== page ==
The Wire (India) is new media venture founded by Siddharth Varadarajan and Sidharth Bhatia that seeks to “reimagine the media as a joint venture in the public sphere between journalists, readers and a concerned citizenry.” Debarshi Dasgupta:
It is early December. A chill has started to descend along with the opaque dark that cloaks Bijapur’s jungles every night. A few locals in Bedre, a small village on the banks of the Indrawati and next to the border with Maharashtra, have gathered around a crackling fire. Without televisions in most households, congregating around some warmth is how villagers here like to keep themselves entertained on long winter evenings. One of them, a government worker, flicks open his phone. He decides the occasion merits a song.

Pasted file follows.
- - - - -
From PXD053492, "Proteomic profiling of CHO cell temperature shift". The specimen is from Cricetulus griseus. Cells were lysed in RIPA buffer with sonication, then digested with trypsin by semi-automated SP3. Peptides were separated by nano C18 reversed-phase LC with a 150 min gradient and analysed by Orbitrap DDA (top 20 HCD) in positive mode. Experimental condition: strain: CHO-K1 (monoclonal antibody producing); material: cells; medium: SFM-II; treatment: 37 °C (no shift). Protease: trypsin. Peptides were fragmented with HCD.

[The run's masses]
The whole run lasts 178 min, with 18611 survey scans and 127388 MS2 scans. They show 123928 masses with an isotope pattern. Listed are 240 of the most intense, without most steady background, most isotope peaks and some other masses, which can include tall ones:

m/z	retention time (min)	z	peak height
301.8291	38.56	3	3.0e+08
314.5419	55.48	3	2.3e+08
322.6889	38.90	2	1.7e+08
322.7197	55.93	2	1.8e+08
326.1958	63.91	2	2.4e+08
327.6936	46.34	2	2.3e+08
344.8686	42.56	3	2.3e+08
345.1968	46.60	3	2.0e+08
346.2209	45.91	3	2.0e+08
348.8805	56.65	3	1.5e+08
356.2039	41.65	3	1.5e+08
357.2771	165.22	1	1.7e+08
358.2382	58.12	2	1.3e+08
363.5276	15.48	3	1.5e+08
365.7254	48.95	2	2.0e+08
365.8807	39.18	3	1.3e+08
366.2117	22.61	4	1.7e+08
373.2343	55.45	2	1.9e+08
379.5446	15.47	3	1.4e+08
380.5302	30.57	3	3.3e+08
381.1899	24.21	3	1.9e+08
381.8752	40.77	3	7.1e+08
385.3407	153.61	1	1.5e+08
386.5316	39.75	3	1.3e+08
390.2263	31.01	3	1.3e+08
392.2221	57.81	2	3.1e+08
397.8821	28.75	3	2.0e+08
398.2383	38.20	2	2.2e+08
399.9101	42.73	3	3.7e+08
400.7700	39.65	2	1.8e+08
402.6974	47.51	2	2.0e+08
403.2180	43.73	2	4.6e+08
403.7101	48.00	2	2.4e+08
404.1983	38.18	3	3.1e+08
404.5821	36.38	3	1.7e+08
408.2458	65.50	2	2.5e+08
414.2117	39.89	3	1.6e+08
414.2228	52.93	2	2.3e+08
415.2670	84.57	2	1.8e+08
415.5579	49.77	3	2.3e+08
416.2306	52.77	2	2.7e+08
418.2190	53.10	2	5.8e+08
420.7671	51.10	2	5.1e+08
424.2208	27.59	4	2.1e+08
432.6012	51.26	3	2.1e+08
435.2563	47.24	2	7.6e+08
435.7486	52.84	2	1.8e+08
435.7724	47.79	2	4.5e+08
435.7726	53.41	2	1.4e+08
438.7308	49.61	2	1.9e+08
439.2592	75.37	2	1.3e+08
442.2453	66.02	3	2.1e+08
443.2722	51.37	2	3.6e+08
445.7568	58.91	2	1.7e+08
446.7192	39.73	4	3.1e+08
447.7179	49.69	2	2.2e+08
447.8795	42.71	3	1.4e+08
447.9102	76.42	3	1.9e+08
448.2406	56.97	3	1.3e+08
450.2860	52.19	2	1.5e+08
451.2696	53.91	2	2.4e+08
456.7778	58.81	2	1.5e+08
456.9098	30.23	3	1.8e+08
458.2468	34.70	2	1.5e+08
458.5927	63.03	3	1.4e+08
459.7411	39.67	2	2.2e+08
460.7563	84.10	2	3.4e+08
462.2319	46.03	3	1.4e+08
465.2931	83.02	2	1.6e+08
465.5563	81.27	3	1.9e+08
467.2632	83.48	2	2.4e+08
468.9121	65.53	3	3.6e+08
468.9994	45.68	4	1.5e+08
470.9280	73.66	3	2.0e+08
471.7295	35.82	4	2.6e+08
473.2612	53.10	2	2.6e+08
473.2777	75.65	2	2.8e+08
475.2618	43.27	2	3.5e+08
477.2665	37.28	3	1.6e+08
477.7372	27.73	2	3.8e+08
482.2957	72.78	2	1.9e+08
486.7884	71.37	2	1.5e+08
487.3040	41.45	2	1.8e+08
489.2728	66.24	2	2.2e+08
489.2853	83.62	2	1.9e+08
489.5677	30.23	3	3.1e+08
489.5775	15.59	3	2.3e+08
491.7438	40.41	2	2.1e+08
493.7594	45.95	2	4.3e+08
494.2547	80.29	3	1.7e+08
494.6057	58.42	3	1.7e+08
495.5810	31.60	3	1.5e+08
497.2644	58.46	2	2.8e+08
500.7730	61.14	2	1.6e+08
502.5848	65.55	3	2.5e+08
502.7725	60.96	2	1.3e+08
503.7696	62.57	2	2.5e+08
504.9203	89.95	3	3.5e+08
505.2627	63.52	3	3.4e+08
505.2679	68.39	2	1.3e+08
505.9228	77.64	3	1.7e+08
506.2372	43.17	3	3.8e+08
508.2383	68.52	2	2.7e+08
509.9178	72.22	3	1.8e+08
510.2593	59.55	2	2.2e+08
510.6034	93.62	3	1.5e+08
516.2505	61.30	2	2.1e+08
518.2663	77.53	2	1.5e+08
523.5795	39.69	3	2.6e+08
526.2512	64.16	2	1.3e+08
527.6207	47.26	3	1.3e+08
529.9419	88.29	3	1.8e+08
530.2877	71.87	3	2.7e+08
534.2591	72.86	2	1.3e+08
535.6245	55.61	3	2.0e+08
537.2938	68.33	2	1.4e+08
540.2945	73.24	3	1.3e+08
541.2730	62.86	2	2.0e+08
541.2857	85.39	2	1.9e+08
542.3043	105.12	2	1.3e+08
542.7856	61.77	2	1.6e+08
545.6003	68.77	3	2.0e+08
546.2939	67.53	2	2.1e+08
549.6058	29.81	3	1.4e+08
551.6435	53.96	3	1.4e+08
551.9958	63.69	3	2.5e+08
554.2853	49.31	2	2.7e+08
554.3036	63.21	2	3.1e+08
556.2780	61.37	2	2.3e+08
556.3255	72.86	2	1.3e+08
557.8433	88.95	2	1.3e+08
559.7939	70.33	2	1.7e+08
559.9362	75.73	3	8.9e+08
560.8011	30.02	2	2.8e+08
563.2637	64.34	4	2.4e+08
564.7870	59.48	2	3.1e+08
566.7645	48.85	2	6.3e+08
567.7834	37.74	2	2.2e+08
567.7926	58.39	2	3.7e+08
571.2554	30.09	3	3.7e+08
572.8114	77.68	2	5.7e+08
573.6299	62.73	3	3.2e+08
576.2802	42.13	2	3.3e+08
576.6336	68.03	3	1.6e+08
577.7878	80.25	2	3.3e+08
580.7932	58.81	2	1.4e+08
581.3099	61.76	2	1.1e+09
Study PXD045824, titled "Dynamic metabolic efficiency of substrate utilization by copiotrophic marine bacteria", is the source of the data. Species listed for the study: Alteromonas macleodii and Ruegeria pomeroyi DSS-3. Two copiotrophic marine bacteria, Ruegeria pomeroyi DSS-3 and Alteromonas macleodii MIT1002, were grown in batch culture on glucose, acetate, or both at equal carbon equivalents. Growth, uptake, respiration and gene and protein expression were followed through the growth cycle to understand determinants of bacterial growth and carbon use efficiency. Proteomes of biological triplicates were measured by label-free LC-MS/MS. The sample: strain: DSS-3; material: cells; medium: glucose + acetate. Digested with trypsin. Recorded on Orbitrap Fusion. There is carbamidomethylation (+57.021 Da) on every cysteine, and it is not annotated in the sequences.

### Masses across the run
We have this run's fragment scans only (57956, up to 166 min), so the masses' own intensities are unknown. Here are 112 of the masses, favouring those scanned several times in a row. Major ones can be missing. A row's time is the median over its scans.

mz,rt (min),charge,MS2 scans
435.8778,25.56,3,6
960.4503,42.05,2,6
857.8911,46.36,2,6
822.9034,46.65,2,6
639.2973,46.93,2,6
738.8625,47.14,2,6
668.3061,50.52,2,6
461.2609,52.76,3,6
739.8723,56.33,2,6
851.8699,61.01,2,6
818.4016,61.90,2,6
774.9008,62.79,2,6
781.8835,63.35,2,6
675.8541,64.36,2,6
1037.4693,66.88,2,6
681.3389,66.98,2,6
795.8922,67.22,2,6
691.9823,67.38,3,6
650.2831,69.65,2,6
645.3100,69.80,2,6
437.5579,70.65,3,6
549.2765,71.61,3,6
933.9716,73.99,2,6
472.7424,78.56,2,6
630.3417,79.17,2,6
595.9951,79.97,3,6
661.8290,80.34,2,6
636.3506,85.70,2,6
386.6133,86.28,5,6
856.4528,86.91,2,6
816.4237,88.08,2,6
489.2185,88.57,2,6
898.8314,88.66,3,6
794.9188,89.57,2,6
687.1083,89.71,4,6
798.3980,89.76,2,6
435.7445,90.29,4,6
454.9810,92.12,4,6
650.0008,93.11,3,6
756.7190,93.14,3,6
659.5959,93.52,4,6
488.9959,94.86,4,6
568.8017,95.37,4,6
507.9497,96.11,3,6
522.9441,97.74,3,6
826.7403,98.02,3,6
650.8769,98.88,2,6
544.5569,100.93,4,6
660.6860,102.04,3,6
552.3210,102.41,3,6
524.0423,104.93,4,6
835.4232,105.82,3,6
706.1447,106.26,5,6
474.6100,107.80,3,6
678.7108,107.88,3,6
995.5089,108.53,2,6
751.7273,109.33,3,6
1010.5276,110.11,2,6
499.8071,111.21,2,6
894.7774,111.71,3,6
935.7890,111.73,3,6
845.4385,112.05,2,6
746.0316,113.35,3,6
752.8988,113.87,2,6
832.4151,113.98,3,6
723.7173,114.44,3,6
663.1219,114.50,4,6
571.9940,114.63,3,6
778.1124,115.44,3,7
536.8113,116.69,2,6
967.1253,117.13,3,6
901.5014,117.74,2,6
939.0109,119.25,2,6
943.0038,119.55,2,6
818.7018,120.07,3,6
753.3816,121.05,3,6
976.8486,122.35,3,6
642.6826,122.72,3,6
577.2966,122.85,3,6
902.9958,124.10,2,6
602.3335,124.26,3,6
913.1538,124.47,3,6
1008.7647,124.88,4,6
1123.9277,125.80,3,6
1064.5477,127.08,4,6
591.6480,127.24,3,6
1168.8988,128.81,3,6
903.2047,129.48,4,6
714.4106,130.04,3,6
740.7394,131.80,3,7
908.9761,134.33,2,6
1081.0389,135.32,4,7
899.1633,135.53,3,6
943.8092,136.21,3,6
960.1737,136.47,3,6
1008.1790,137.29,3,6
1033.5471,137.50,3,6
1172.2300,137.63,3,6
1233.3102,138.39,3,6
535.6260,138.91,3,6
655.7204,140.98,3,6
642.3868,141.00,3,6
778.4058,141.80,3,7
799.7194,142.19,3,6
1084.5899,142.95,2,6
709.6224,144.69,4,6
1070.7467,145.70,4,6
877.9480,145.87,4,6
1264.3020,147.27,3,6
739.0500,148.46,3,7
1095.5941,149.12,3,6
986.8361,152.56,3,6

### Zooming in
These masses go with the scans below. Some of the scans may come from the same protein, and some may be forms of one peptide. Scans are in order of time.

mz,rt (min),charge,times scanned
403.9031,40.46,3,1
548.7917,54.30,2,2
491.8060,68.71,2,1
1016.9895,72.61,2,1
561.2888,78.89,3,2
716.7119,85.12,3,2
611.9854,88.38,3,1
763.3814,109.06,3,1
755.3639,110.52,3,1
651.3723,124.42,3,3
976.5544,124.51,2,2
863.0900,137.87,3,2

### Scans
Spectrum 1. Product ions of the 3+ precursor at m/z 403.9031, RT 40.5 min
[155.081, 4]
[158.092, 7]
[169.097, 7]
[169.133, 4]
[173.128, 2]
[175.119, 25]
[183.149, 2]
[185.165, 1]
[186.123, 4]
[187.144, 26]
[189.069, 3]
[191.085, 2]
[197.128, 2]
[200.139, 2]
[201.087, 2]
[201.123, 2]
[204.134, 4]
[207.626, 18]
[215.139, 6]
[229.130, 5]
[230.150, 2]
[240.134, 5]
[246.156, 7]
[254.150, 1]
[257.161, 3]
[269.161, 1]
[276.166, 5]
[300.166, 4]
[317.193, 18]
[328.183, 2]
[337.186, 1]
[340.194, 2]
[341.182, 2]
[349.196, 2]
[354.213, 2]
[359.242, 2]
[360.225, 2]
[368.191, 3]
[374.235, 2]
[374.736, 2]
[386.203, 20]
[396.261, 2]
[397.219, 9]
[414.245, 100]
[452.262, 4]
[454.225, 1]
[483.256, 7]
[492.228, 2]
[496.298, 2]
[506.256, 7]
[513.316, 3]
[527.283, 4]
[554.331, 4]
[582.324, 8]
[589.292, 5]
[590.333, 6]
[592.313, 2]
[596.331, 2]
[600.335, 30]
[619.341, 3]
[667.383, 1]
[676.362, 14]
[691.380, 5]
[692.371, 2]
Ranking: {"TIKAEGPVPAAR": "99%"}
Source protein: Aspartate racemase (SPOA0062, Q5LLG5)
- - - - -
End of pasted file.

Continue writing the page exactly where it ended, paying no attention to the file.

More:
I await a mawkish Bollywood number. It is all I have heard public bus stereos belt out in Chhattisgarh. On these long, rough journeys, escapist refrains have turned out to be a favourite of the people here, scarred, not unlike their roads, by the persistent Naxal conflict.
Instead, a booming female voice plays out of his phone. An infectious rhythmic drumbeat and a rousing chorus roll in to keep her company. “Jaburjaburjangalte deke atina, laljhandalaltenima des kinaam…” the Gondi recording progresses.
She is singing of her love for her hero, not one who cavorts to woo her but a martyr who has died defending her land. “The beauty of the jungle you fought for misses you. Where are you? Where is your voice? We can’t hear it.” There’s little doubt about the song’s provenance and loyalty; it is one performed to support the Naxals. But this gathering is one of ordinary villagers, not Naxal cadres bonding around a boot-camp bonfire. Why would they play a rebel song openly, and before an outsider?